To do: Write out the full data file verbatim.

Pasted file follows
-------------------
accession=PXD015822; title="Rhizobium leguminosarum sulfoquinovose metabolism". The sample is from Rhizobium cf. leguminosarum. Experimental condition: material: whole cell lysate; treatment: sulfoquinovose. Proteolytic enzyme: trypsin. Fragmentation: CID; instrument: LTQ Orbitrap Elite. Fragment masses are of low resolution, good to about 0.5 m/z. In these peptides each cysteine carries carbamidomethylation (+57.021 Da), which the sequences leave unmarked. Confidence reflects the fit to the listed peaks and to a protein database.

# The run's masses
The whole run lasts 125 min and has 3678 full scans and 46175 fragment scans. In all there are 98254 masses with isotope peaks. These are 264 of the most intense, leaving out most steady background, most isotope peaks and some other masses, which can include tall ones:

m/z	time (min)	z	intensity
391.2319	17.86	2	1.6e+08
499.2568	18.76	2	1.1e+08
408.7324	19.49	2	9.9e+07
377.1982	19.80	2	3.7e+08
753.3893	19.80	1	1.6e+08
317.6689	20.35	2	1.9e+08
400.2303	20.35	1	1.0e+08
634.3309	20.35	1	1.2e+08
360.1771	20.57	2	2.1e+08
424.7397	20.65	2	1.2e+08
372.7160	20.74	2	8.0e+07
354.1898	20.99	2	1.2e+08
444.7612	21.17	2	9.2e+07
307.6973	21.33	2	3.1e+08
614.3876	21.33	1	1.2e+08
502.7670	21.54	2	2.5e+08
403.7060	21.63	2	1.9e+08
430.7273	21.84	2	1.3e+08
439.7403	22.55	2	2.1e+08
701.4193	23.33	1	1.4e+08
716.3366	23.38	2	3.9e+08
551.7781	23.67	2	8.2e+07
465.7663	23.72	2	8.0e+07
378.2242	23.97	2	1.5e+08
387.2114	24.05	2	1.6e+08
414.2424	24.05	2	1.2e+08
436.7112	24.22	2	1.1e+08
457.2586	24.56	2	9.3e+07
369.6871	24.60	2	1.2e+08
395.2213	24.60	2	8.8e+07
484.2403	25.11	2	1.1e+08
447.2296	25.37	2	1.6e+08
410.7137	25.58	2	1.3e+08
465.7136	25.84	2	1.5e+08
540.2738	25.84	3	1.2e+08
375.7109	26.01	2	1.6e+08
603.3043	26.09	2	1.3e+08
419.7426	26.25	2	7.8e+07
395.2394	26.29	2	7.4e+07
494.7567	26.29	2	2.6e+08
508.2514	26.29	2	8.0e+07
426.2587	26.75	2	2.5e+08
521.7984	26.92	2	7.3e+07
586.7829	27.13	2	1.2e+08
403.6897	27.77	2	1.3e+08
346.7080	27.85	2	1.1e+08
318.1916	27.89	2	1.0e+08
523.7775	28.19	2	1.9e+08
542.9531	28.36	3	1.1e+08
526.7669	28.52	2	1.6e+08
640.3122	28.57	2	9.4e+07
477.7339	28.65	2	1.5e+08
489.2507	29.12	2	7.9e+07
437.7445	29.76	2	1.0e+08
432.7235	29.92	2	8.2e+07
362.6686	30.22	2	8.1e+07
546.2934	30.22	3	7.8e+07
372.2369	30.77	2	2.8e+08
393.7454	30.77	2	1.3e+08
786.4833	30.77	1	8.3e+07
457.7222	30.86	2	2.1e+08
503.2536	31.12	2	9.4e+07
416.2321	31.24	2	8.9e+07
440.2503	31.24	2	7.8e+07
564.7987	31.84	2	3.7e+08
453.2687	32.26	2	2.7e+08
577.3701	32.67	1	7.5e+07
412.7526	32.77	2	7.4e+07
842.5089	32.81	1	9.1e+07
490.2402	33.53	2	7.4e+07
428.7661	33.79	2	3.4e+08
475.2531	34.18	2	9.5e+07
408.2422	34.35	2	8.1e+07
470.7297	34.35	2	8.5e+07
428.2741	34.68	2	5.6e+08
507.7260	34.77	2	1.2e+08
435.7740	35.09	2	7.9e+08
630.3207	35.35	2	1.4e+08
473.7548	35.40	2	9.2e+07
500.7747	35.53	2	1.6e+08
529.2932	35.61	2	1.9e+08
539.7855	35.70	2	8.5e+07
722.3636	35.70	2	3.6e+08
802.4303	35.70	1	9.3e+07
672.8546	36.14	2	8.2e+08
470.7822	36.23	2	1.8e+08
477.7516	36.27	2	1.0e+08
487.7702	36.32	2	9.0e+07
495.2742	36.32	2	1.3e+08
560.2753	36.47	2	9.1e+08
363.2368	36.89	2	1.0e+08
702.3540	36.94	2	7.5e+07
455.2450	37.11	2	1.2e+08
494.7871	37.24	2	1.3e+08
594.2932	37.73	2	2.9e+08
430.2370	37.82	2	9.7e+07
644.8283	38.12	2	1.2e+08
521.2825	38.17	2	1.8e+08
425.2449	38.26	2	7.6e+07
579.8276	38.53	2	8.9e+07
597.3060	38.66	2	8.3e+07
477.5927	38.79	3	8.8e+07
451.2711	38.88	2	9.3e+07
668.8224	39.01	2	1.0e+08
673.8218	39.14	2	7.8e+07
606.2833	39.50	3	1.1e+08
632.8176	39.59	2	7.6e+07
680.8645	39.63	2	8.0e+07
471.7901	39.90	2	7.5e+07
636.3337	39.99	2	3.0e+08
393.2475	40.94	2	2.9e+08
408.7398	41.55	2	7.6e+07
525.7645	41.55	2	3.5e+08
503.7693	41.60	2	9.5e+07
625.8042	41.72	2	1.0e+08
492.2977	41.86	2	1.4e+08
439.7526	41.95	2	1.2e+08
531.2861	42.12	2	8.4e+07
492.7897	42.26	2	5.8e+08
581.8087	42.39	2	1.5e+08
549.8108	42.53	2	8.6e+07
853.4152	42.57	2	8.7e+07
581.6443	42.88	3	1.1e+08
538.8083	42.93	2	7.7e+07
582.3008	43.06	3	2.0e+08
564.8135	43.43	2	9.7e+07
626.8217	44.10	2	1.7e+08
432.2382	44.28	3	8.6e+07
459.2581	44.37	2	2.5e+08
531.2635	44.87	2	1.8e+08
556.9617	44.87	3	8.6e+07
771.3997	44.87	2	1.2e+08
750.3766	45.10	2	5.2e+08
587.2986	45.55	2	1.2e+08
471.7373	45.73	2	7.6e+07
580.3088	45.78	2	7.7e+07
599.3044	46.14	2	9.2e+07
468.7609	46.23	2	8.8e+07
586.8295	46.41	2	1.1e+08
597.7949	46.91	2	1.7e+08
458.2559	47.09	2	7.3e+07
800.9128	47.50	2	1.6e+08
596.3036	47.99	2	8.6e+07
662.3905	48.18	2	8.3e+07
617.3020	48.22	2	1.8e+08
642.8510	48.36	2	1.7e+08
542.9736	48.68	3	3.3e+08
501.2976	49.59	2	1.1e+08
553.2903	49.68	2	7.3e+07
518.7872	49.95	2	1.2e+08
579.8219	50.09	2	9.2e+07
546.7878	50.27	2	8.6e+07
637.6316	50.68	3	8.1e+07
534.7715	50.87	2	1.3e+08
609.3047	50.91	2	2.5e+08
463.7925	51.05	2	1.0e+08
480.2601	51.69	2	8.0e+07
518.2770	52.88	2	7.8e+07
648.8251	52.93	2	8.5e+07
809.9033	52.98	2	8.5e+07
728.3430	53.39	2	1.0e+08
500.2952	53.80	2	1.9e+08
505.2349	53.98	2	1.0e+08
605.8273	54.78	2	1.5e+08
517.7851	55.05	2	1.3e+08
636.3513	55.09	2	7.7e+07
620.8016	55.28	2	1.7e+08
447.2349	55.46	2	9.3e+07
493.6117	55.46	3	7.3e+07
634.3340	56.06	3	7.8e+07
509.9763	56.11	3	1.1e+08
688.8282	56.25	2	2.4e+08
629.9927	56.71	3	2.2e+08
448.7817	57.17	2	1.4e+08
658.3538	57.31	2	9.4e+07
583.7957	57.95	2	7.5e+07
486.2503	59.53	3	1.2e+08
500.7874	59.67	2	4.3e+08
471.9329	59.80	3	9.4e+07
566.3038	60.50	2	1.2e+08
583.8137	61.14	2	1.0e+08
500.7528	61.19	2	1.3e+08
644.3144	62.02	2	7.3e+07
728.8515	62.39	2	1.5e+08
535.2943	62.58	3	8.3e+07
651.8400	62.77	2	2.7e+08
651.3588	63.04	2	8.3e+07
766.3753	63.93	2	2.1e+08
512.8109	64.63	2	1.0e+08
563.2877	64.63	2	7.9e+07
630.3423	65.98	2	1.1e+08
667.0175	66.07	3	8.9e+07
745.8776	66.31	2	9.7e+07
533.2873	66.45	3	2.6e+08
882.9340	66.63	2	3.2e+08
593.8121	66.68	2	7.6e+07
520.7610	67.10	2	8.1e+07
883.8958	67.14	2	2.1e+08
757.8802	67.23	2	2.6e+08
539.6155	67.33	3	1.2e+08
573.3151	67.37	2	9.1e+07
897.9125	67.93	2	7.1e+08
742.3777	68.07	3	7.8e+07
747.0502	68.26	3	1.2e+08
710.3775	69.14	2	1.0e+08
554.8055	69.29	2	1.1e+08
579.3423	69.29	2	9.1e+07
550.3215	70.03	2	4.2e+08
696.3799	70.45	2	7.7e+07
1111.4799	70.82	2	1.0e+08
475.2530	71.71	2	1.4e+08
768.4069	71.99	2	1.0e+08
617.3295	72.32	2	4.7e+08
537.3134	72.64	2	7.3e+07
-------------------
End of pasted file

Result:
accession=PXD015822; title="Rhizobium leguminosarum sulfoquinovose metabolism". The sample is from Rhizobium cf. leguminosarum. Experimental condition: material: whole cell lysate; treatment: sulfoquinovose. Proteolytic enzyme: trypsin. Fragmentation: CID; instrument: LTQ Orbitrap Elite. Fragment masses are of low resolution, good to about 0.5 m/z. In these peptides each cysteine carries carbamidomethylation (+57.021 Da), which the sequences leave unmarked. Confidence reflects the fit to the listed peaks and to a protein database.

# The run's masses
The whole run lasts 125 min and has 3678 full scans and 46175 fragment scans. In all there are 98254 masses with isotope peaks. These are 264 of the most intense, leaving out most steady background, most isotope peaks and some other masses, which can include tall ones:

m/z	time (min)	z	intensity
391.2319	17.86	2	1.6e+08
499.2568	18.76	2	1.1e+08
408.7324	19.49	2	9.9e+07
377.1982	19.80	2	3.7e+08
753.3893	19.80	1	1.6e+08
317.6689	20.35	2	1.9e+08
400.2303	20.35	1	1.0e+08
634.3309	20.35	1	1.2e+08
360.1771	20.57	2	2.1e+08
424.7397	20.65	2	1.2e+08
372.7160	20.74	2	8.0e+07
354.1898	20.99	2	1.2e+08
444.7612	21.17	2	9.2e+07
307.6973	21.33	2	3.1e+08
614.3876	21.33	1	1.2e+08
502.7670	21.54	2	2.5e+08
403.7060	21.63	2	1.9e+08
430.7273	21.84	2	1.3e+08
439.7403	22.55	2	2.1e+08
701.4193	23.33	1	1.4e+08
716.3366	23.38	2	3.9e+08
551.7781	23.67	2	8.2e+07
465.7663	23.72	2	8.0e+07
378.2242	23.97	2	1.5e+08
387.2114	24.05	2	1.6e+08
414.2424	24.05	2	1.2e+08
436.7112	24.22	2	1.1e+08
457.2586	24.56	2	9.3e+07
369.6871	24.60	2	1.2e+08
395.2213	24.60	2	8.8e+07
484.2403	25.11	2	1.1e+08
447.2296	25.37	2	1.6e+08
410.7137	25.58	2	1.3e+08
465.7136	25.84	2	1.5e+08
540.2738	25.84	3	1.2e+08
375.7109	26.01	2	1.6e+08
603.3043	26.09	2	1.3e+08
419.7426	26.25	2	7.8e+07
395.2394	26.29	2	7.4e+07
494.7567	26.29	2	2.6e+08
508.2514	26.29	2	8.0e+07
426.2587	26.75	2	2.5e+08
521.7984	26.92	2	7.3e+07
586.7829	27.13	2	1.2e+08
403.6897	27.77	2	1.3e+08
346.7080	27.85	2	1.1e+08
318.1916	27.89	2	1.0e+08
523.7775	28.19	2	1.9e+08
542.9531	28.36	3	1.1e+08
526.7669	28.52	2	1.6e+08
640.3122	28.57	2	9.4e+07
477.7339	28.65	2	1.5e+08
489.2507	29.12	2	7.9e+07
437.7445	29.76	2	1.0e+08
432.7235	29.92	2	8.2e+07
362.6686	30.22	2	8.1e+07
546.2934	30.22	3	7.8e+07
372.2369	30.77	2	2.8e+08
393.7454	30.77	2	1.3e+08
786.4833	30.77	1	8.3e+07
457.7222	30.86	2	2.1e+08
503.2536	31.12	2	9.4e+07
416.2321	31.24	2	8.9e+07
440.2503	31.24	2	7.8e+07
564.7987	31.84	2	3.7e+08
453.2687	32.26	2	2.7e+08
577.3701	32.67	1	7.5e+07
412.7526	32.77	2	7.4e+07
842.5089	32.81	1	9.1e+07
490.2402	33.53	2	7.4e+07
428.7661	33.79	2	3.4e+08
475.2531	34.18	2	9.5e+07
408.2422	34.35	2	8.1e+07
470.7297	34.35	2	8.5e+07
428.2741	34.68	2	5.6e+08
507.7260	34.77	2	1.2e+08
435.7740	35.09	2	7.9e+08
630.3207	35.35	2	1.4e+08
473.7548	35.40	2	9.2e+07
500.7747	35.53	2	1.6e+08
529.2932	35.61	2	1.9e+08
539.7855	35.70	2	8.5e+07
722.3636	35.70	2	3.6e+08
802.4303	35.70	1	9.3e+07
672.8546	36.14	2	8.2e+08
470.7822	36.23	2	1.8e+08
477.7516	36.27	2	1.0e+08
487.7702	36.32	2	9.0e+07
495.2742	36.32	2	1.3e+08
560.2753	36.47	2	9.1e+08
363.2368	36.89	2	1.0e+08
702.3540	36.94	2	7.5e+07
455.2450	37.11	2	1.2e+08
494.7871	37.24	2	1.3e+08
594.2932	37.73	2	2.9e+08
430.2370	37.82	2	9.7e+07
644.8283	38.12	2	1.2e+08
521.2825	38.17	2	1.8e+08
425.2449	38.26	2	7.6e+07
579.8276	38.53	2	8.9e+07
597.3060	38.66	2	8.3e+07
477.5927	38.79	3	8.8e+07
451.2711	38.88	2	9.3e+07
668.8224	39.01	2	1.0e+08
673.8218	39.14	2	7.8e+07
606.2833	39.50	3	1.1e+08
632.8176	39.59	2	7.6e+07
680.8645	39.63	2	8.0e+07
471.7901	39.90	2	7.5e+07
636.3337	39.99	2	3.0e+08
393.2475	40.94	2	2.9e+08
408.7398	41.55	2	7.6e+07
525.7645	41.55	2	3.5e+08
503.7693	41.60	2	9.5e+07
625.8042	41.72	2	1.0e+08
492.2977	41.86	2	1.4e+08
439.7526	41.95	2	1.2e+08
531.2861	42.12	2	8.4e+07
492.7897	42.26	2	5.8e+08
581.8087	42.39	2	1.5e+08
549.8108	42.53	2	8.6e+07
853.4152	42.57	2	8.7e+07
581.6443	42.88	3	1.1e+08
538.8083	42.93	2	7.7e+07
582.3008	43.06	3	2.0e+08
564.8135	43.43	2	9.7e+07
626.8217	44.10	2	1.7e+08
432.2382	44.28	3	8.6e+07
459.2581	44.37	2	2.5e+08
531.2635	44.87	2	1.8e+08
556.9617	44.87	3	8.6e+07
771.3997	44.87	2	1.2e+08
750.3766	45.10	2	5.2e+08
587.2986	45.55	2	1.2e+08
471.7373	45.73	2	7.6e+07
580.3088	45.78	2	7.7e+07
599.3044	46.14	2	9.2e+07
468.7609	46.23	2	8.8e+07
586.8295	46.41	2	1.1e+08
597.7949	46.91	2	1.7e+08
458.2559	47.09	2	7.3e+07
800.9128	47.50	2	1.6e+08
596.3036	47.99	2	8.6e+07
662.3905	48.18	2	8.3e+07
617.3020	48.22	2	1.8e+08
642.8510	48.36	2	1.7e+08
542.9736	48.68	3	3.3e+08
501.2976	49.59	2	1.1e+08
553.2903	49.68	2	7.3e+07
518.7872	49.95	2	1.2e+08
579.8219	50.09	2	9.2e+07
546.7878	50.27	2	8.6e+07
637.6316	50.68	3	8.1e+07
534.7715	50.87	2	1.3e+08
609.3047	50.91	2	2.5e+08
463.7925	51.05	2	1.0e+08
480.2601	51.69	2	8.0e+07
518.2770	52.88	2	7.8e+07
648.8251	52.93	2	8.5e+07
809.9033	52.98	2	8.5e+07
728.3430	53.39	2	1.0e+08
500.2952	53.80	2	1.9e+08
505.2349	53.98	2	1.0e+08
605.8273	54.78	2	1.5e+08
517.7851	55.05	2	1.3e+08
636.3513	55.09	2	7.7e+07
620.8016	55.28	2	1.7e+08
447.2349	55.46	2	9.3e+07
493.6117	55.46	3	7.3e+07
634.3340	56.06	3	7.8e+07
509.9763	56.11	3	1.1e+08
688.8282	56.25	2	2.4e+08
629.9927	56.71	3	2.2e+08
448.7817	57.17	2	1.4e+08
658.3538	57.31	2	9.4e+07
583.7957	57.95	2	7.5e+07
486.2503	59.53	3	1.2e+08
500.7874	59.67	2	4.3e+08
471.9329	59.80	3	9.4e+07
566.3038	60.50	2	1.2e+08
583.8137	61.14	2	1.0e+08
500.7528	61.19	2	1.3e+08
644.3144	62.02	2	7.3e+07
728.8515	62.39	2	1.5e+08
535.2943	62.58	3	8.3e+07
651.8400	62.77	2	2.7e+08
651.3588	63.04	2	8.3e+07
766.3753	63.93	2	2.1e+08
512.8109	64.63	2	1.0e+08
563.2877	64.63	2	7.9e+07
630.3423	65.98	2	1.1e+08
667.0175	66.07	3	8.9e+07
745.8776	66.31	2	9.7e+07
533.2873	66.45	3	2.6e+08
882.9340	66.63	2	3.2e+08
593.8121	66.68	2	7.6e+07
520.7610	67.10	2	8.1e+07
883.8958	67.14	2	2.1e+08
757.8802	67.23	2	2.6e+08
539.6155	67.33	3	1.2e+08
573.3151	67.37	2	9.1e+07
897.9125	67.93	2	7.1e+08
742.3777	68.07	3	7.8e+07
747.0502	68.26	3	1.2e+08
710.3775	69.14	2	1.0e+08
554.8055	69.29	2	1.1e+08
579.3423	69.29	2	9.1e+07
550.3215	70.03	2	4.2e+08
696.3799	70.45	2	7.7e+07
1111.4799	70.82	2	1.0e+08
475.2530	71.71	2	1.4e+08
768.4069	71.99	2	1.0e+08
617.3295	72.32	2	4.7e+08
537.3134	72.64	2	7.3e+07